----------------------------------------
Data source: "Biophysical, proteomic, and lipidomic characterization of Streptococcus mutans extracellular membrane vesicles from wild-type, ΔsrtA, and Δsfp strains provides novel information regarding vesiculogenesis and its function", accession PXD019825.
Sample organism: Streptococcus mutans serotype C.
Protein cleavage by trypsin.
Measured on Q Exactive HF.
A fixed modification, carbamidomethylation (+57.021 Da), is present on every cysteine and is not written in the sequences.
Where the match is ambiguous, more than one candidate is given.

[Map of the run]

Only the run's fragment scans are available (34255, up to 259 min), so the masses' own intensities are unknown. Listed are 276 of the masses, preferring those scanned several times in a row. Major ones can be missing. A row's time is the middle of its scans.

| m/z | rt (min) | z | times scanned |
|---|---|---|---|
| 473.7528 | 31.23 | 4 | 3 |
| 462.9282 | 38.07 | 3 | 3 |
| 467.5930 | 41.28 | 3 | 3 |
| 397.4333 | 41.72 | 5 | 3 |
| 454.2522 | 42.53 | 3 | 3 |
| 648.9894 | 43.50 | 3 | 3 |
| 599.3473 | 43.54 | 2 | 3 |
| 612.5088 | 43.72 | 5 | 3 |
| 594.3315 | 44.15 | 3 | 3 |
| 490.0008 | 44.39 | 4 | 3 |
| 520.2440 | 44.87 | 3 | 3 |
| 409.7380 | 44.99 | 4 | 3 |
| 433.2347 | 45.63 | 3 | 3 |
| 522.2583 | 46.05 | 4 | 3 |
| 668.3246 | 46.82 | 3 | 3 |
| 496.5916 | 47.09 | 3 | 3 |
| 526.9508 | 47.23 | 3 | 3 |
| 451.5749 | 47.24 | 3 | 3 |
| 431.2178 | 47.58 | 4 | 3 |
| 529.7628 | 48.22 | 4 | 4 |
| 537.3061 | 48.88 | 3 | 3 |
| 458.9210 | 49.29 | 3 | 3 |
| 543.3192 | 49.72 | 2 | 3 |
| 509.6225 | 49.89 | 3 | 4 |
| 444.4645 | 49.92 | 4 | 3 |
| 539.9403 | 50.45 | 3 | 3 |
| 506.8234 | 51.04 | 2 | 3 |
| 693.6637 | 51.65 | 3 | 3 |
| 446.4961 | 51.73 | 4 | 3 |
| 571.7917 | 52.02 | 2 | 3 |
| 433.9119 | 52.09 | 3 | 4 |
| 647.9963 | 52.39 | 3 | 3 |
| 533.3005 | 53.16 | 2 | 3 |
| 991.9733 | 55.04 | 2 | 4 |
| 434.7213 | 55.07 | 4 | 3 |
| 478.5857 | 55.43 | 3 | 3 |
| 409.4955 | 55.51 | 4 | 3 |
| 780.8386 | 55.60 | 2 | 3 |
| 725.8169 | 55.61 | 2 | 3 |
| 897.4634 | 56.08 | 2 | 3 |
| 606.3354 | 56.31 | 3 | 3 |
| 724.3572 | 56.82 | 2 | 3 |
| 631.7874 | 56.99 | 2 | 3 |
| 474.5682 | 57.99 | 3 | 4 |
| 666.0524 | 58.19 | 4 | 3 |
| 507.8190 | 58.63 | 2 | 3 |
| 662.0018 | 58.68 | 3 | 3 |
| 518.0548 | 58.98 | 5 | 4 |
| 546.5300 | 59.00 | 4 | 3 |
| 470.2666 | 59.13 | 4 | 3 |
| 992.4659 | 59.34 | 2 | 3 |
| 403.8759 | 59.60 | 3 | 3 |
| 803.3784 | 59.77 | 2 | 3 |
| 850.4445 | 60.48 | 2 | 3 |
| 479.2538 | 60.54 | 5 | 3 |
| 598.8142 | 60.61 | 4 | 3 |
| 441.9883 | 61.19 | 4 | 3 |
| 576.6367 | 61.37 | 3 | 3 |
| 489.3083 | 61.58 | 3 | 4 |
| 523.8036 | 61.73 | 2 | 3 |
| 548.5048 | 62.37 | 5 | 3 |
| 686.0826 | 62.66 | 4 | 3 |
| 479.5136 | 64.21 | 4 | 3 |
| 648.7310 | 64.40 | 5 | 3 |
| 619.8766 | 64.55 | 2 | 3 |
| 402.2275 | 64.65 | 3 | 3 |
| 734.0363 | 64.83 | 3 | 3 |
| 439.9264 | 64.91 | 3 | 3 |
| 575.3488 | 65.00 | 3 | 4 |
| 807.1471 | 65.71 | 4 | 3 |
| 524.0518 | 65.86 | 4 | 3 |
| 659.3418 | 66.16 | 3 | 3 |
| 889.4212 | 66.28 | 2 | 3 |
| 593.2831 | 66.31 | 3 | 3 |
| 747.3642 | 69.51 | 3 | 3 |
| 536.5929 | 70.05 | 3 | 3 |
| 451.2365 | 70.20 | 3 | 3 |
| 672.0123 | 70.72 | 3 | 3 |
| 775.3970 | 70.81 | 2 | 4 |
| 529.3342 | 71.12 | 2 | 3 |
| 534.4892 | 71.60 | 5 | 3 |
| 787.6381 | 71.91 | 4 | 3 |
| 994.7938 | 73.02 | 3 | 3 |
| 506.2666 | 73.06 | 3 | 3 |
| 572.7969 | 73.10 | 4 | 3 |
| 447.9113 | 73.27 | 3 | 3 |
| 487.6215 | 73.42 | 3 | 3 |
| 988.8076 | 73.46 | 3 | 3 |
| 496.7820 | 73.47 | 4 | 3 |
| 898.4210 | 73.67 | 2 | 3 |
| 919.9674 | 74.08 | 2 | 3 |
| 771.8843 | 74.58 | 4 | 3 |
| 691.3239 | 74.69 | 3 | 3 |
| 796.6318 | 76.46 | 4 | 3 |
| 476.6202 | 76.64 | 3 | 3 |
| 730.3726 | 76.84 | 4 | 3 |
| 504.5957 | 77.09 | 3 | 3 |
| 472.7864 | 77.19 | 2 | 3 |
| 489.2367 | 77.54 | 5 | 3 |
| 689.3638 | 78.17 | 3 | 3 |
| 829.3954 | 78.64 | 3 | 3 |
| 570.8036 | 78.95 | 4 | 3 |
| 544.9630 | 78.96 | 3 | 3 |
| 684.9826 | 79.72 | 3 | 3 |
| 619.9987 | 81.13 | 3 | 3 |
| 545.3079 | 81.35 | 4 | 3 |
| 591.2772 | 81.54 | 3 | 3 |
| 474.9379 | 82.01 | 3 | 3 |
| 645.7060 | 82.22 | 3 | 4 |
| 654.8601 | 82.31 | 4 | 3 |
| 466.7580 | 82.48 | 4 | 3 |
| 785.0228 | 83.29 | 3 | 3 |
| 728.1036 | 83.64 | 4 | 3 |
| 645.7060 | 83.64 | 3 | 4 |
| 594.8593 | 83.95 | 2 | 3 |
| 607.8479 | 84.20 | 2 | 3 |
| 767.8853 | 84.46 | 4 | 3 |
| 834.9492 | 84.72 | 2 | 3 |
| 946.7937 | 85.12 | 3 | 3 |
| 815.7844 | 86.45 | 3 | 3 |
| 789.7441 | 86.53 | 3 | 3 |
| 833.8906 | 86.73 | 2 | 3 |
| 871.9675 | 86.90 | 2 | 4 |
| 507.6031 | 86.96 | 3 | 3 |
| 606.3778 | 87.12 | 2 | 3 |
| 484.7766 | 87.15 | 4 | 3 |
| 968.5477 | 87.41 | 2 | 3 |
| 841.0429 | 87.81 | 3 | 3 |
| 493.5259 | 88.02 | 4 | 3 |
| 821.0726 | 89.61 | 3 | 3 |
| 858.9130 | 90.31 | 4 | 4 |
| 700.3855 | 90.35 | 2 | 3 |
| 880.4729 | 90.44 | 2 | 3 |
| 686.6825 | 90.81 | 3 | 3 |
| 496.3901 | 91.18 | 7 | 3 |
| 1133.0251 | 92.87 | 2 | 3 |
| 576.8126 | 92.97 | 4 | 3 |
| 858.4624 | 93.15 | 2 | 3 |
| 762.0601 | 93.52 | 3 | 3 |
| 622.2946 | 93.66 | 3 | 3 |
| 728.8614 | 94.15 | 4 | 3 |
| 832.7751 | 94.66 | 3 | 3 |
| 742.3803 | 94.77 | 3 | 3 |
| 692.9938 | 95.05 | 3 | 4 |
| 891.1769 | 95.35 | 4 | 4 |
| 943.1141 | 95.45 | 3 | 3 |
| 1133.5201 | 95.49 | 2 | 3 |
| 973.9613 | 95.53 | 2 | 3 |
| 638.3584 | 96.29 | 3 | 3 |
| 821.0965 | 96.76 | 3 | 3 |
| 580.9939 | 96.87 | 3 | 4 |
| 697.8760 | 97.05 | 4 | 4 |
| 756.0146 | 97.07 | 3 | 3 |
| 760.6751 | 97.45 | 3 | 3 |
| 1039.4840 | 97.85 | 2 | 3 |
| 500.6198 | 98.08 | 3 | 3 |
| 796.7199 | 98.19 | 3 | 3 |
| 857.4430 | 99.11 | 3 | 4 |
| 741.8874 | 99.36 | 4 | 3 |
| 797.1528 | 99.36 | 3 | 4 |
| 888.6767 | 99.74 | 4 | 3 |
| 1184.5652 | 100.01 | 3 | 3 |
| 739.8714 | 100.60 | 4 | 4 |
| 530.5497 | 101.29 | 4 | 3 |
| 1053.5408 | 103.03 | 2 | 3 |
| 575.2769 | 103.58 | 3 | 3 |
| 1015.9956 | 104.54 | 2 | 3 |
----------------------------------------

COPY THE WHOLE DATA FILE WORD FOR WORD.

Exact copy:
Data source: "Biophysical, proteomic, and lipidomic characterization of Streptococcus mutans extracellular membrane vesicles from wild-type, ΔsrtA, and Δsfp strains provides novel information regarding vesiculogenesis and its function", accession PXD019825.
Sample organism: Streptococcus mutans serotype C.
Protein cleavage by trypsin.
Measured on Q Exactive HF.
A fixed modification, carbamidomethylation (+57.021 Da), is present on every cysteine and is not written in the sequences.
Where the match is ambiguous, more than one candidate is given.

[Map of the run]

Only the run's fragment scans are available (34255, up to 259 min), so the masses' own intensities are unknown. Listed are 276 of the masses, preferring those scanned several times in a row. Major ones can be missing. A row's time is the middle of its scans.

| m/z | rt (min) | z | times scanned |
|---|---|---|---|
| 473.7528 | 31.23 | 4 | 3 |
| 462.9282 | 38.07 | 3 | 3 |
| 467.5930 | 41.28 | 3 | 3 |
| 397.4333 | 41.72 | 5 | 3 |
| 454.2522 | 42.53 | 3 | 3 |
| 648.9894 | 43.50 | 3 | 3 |
| 599.3473 | 43.54 | 2 | 3 |
| 612.5088 | 43.72 | 5 | 3 |
| 594.3315 | 44.15 | 3 | 3 |
| 490.0008 | 44.39 | 4 | 3 |
| 520.2440 | 44.87 | 3 | 3 |
| 409.7380 | 44.99 | 4 | 3 |
| 433.2347 | 45.63 | 3 | 3 |
| 522.2583 | 46.05 | 4 | 3 |
| 668.3246 | 46.82 | 3 | 3 |
| 496.5916 | 47.09 | 3 | 3 |
| 526.9508 | 47.23 | 3 | 3 |
| 451.5749 | 47.24 | 3 | 3 |
| 431.2178 | 47.58 | 4 | 3 |
| 529.7628 | 48.22 | 4 | 4 |
| 537.3061 | 48.88 | 3 | 3 |
| 458.9210 | 49.29 | 3 | 3 |
| 543.3192 | 49.72 | 2 | 3 |
| 509.6225 | 49.89 | 3 | 4 |
| 444.4645 | 49.92 | 4 | 3 |
| 539.9403 | 50.45 | 3 | 3 |
| 506.8234 | 51.04 | 2 | 3 |
| 693.6637 | 51.65 | 3 | 3 |
| 446.4961 | 51.73 | 4 | 3 |
| 571.7917 | 52.02 | 2 | 3 |
| 433.9119 | 52.09 | 3 | 4 |
| 647.9963 | 52.39 | 3 | 3 |
| 533.3005 | 53.16 | 2 | 3 |
| 991.9733 | 55.04 | 2 | 4 |
| 434.7213 | 55.07 | 4 | 3 |
| 478.5857 | 55.43 | 3 | 3 |
| 409.4955 | 55.51 | 4 | 3 |
| 780.8386 | 55.60 | 2 | 3 |
| 725.8169 | 55.61 | 2 | 3 |
| 897.4634 | 56.08 | 2 | 3 |
| 606.3354 | 56.31 | 3 | 3 |
| 724.3572 | 56.82 | 2 | 3 |
| 631.7874 | 56.99 | 2 | 3 |
| 474.5682 | 57.99 | 3 | 4 |
| 666.0524 | 58.19 | 4 | 3 |
| 507.8190 | 58.63 | 2 | 3 |
| 662.0018 | 58.68 | 3 | 3 |
| 518.0548 | 58.98 | 5 | 4 |
| 546.5300 | 59.00 | 4 | 3 |
| 470.2666 | 59.13 | 4 | 3 |
| 992.4659 | 59.34 | 2 | 3 |
| 403.8759 | 59.60 | 3 | 3 |
| 803.3784 | 59.77 | 2 | 3 |
| 850.4445 | 60.48 | 2 | 3 |
| 479.2538 | 60.54 | 5 | 3 |
| 598.8142 | 60.61 | 4 | 3 |
| 441.9883 | 61.19 | 4 | 3 |
| 576.6367 | 61.37 | 3 | 3 |
| 489.3083 | 61.58 | 3 | 4 |
| 523.8036 | 61.73 | 2 | 3 |
| 548.5048 | 62.37 | 5 | 3 |
| 686.0826 | 62.66 | 4 | 3 |
| 479.5136 | 64.21 | 4 | 3 |
| 648.7310 | 64.40 | 5 | 3 |
| 619.8766 | 64.55 | 2 | 3 |
| 402.2275 | 64.65 | 3 | 3 |
| 734.0363 | 64.83 | 3 | 3 |
| 439.9264 | 64.91 | 3 | 3 |
| 575.3488 | 65.00 | 3 | 4 |
| 807.1471 | 65.71 | 4 | 3 |
| 524.0518 | 65.86 | 4 | 3 |
| 659.3418 | 66.16 | 3 | 3 |
| 889.4212 | 66.28 | 2 | 3 |
| 593.2831 | 66.31 | 3 | 3 |
| 747.3642 | 69.51 | 3 | 3 |
| 536.5929 | 70.05 | 3 | 3 |
| 451.2365 | 70.20 | 3 | 3 |
| 672.0123 | 70.72 | 3 | 3 |
| 775.3970 | 70.81 | 2 | 4 |
| 529.3342 | 71.12 | 2 | 3 |
| 534.4892 | 71.60 | 5 | 3 |
| 787.6381 | 71.91 | 4 | 3 |
| 994.7938 | 73.02 | 3 | 3 |
| 506.2666 | 73.06 | 3 | 3 |
| 572.7969 | 73.10 | 4 | 3 |
| 447.9113 | 73.27 | 3 | 3 |
| 487.6215 | 73.42 | 3 | 3 |
| 988.8076 | 73.46 | 3 | 3 |
| 496.7820 | 73.47 | 4 | 3 |
| 898.4210 | 73.67 | 2 | 3 |
| 919.9674 | 74.08 | 2 | 3 |
| 771.8843 | 74.58 | 4 | 3 |
| 691.3239 | 74.69 | 3 | 3 |
| 796.6318 | 76.46 | 4 | 3 |
| 476.6202 | 76.64 | 3 | 3 |
| 730.3726 | 76.84 | 4 | 3 |
| 504.5957 | 77.09 | 3 | 3 |
| 472.7864 | 77.19 | 2 | 3 |
| 489.2367 | 77.54 | 5 | 3 |
| 689.3638 | 78.17 | 3 | 3 |
| 829.3954 | 78.64 | 3 | 3 |
| 570.8036 | 78.95 | 4 | 3 |
| 544.9630 | 78.96 | 3 | 3 |
| 684.9826 | 79.72 | 3 | 3 |
| 619.9987 | 81.13 | 3 | 3 |
| 545.3079 | 81.35 | 4 | 3 |
| 591.2772 | 81.54 | 3 | 3 |
| 474.9379 | 82.01 | 3 | 3 |
| 645.7060 | 82.22 | 3 | 4 |
| 654.8601 | 82.31 | 4 | 3 |
| 466.7580 | 82.48 | 4 | 3 |
| 785.0228 | 83.29 | 3 | 3 |
| 728.1036 | 83.64 | 4 | 3 |
| 645.7060 | 83.64 | 3 | 4 |
| 594.8593 | 83.95 | 2 | 3 |
| 607.8479 | 84.20 | 2 | 3 |
| 767.8853 | 84.46 | 4 | 3 |
| 834.9492 | 84.72 | 2 | 3 |
| 946.7937 | 85.12 | 3 | 3 |
| 815.7844 | 86.45 | 3 | 3 |
| 789.7441 | 86.53 | 3 | 3 |
| 833.8906 | 86.73 | 2 | 3 |
| 871.9675 | 86.90 | 2 | 4 |
| 507.6031 | 86.96 | 3 | 3 |
| 606.3778 | 87.12 | 2 | 3 |
| 484.7766 | 87.15 | 4 | 3 |
| 968.5477 | 87.41 | 2 | 3 |
| 841.0429 | 87.81 | 3 | 3 |
| 493.5259 | 88.02 | 4 | 3 |
| 821.0726 | 89.61 | 3 | 3 |
| 858.9130 | 90.31 | 4 | 4 |
| 700.3855 | 90.35 | 2 | 3 |
| 880.4729 | 90.44 | 2 | 3 |
| 686.6825 | 90.81 | 3 | 3 |
| 496.3901 | 91.18 | 7 | 3 |
| 1133.0251 | 92.87 | 2 | 3 |
| 576.8126 | 92.97 | 4 | 3 |
| 858.4624 | 93.15 | 2 | 3 |
| 762.0601 | 93.52 | 3 | 3 |
| 622.2946 | 93.66 | 3 | 3 |
| 728.8614 | 94.15 | 4 | 3 |
| 832.7751 | 94.66 | 3 | 3 |
| 742.3803 | 94.77 | 3 | 3 |
| 692.9938 | 95.05 | 3 | 4 |
| 891.1769 | 95.35 | 4 | 4 |
| 943.1141 | 95.45 | 3 | 3 |
| 1133.5201 | 95.49 | 2 | 3 |
| 973.9613 | 95.53 | 2 | 3 |
| 638.3584 | 96.29 | 3 | 3 |
| 821.0965 | 96.76 | 3 | 3 |
| 580.9939 | 96.87 | 3 | 4 |
| 697.8760 | 97.05 | 4 | 4 |
| 756.0146 | 97.07 | 3 | 3 |
| 760.6751 | 97.45 | 3 | 3 |
| 1039.4840 | 97.85 | 2 | 3 |
| 500.6198 | 98.08 | 3 | 3 |
| 796.7199 | 98.19 | 3 | 3 |
| 857.4430 | 99.11 | 3 | 4 |
| 741.8874 | 99.36 | 4 | 3 |
| 797.1528 | 99.36 | 3 | 4 |
| 888.6767 | 99.74 | 4 | 3 |
| 1184.5652 | 100.01 | 3 | 3 |
| 739.8714 | 100.60 | 4 | 4 |
| 530.5497 | 101.29 | 4 | 3 |
| 1053.5408 | 103.03 | 2 | 3 |
| 575.2769 | 103.58 | 3 | 3 |
| 1015.9956 | 104.54 | 2 | 3 |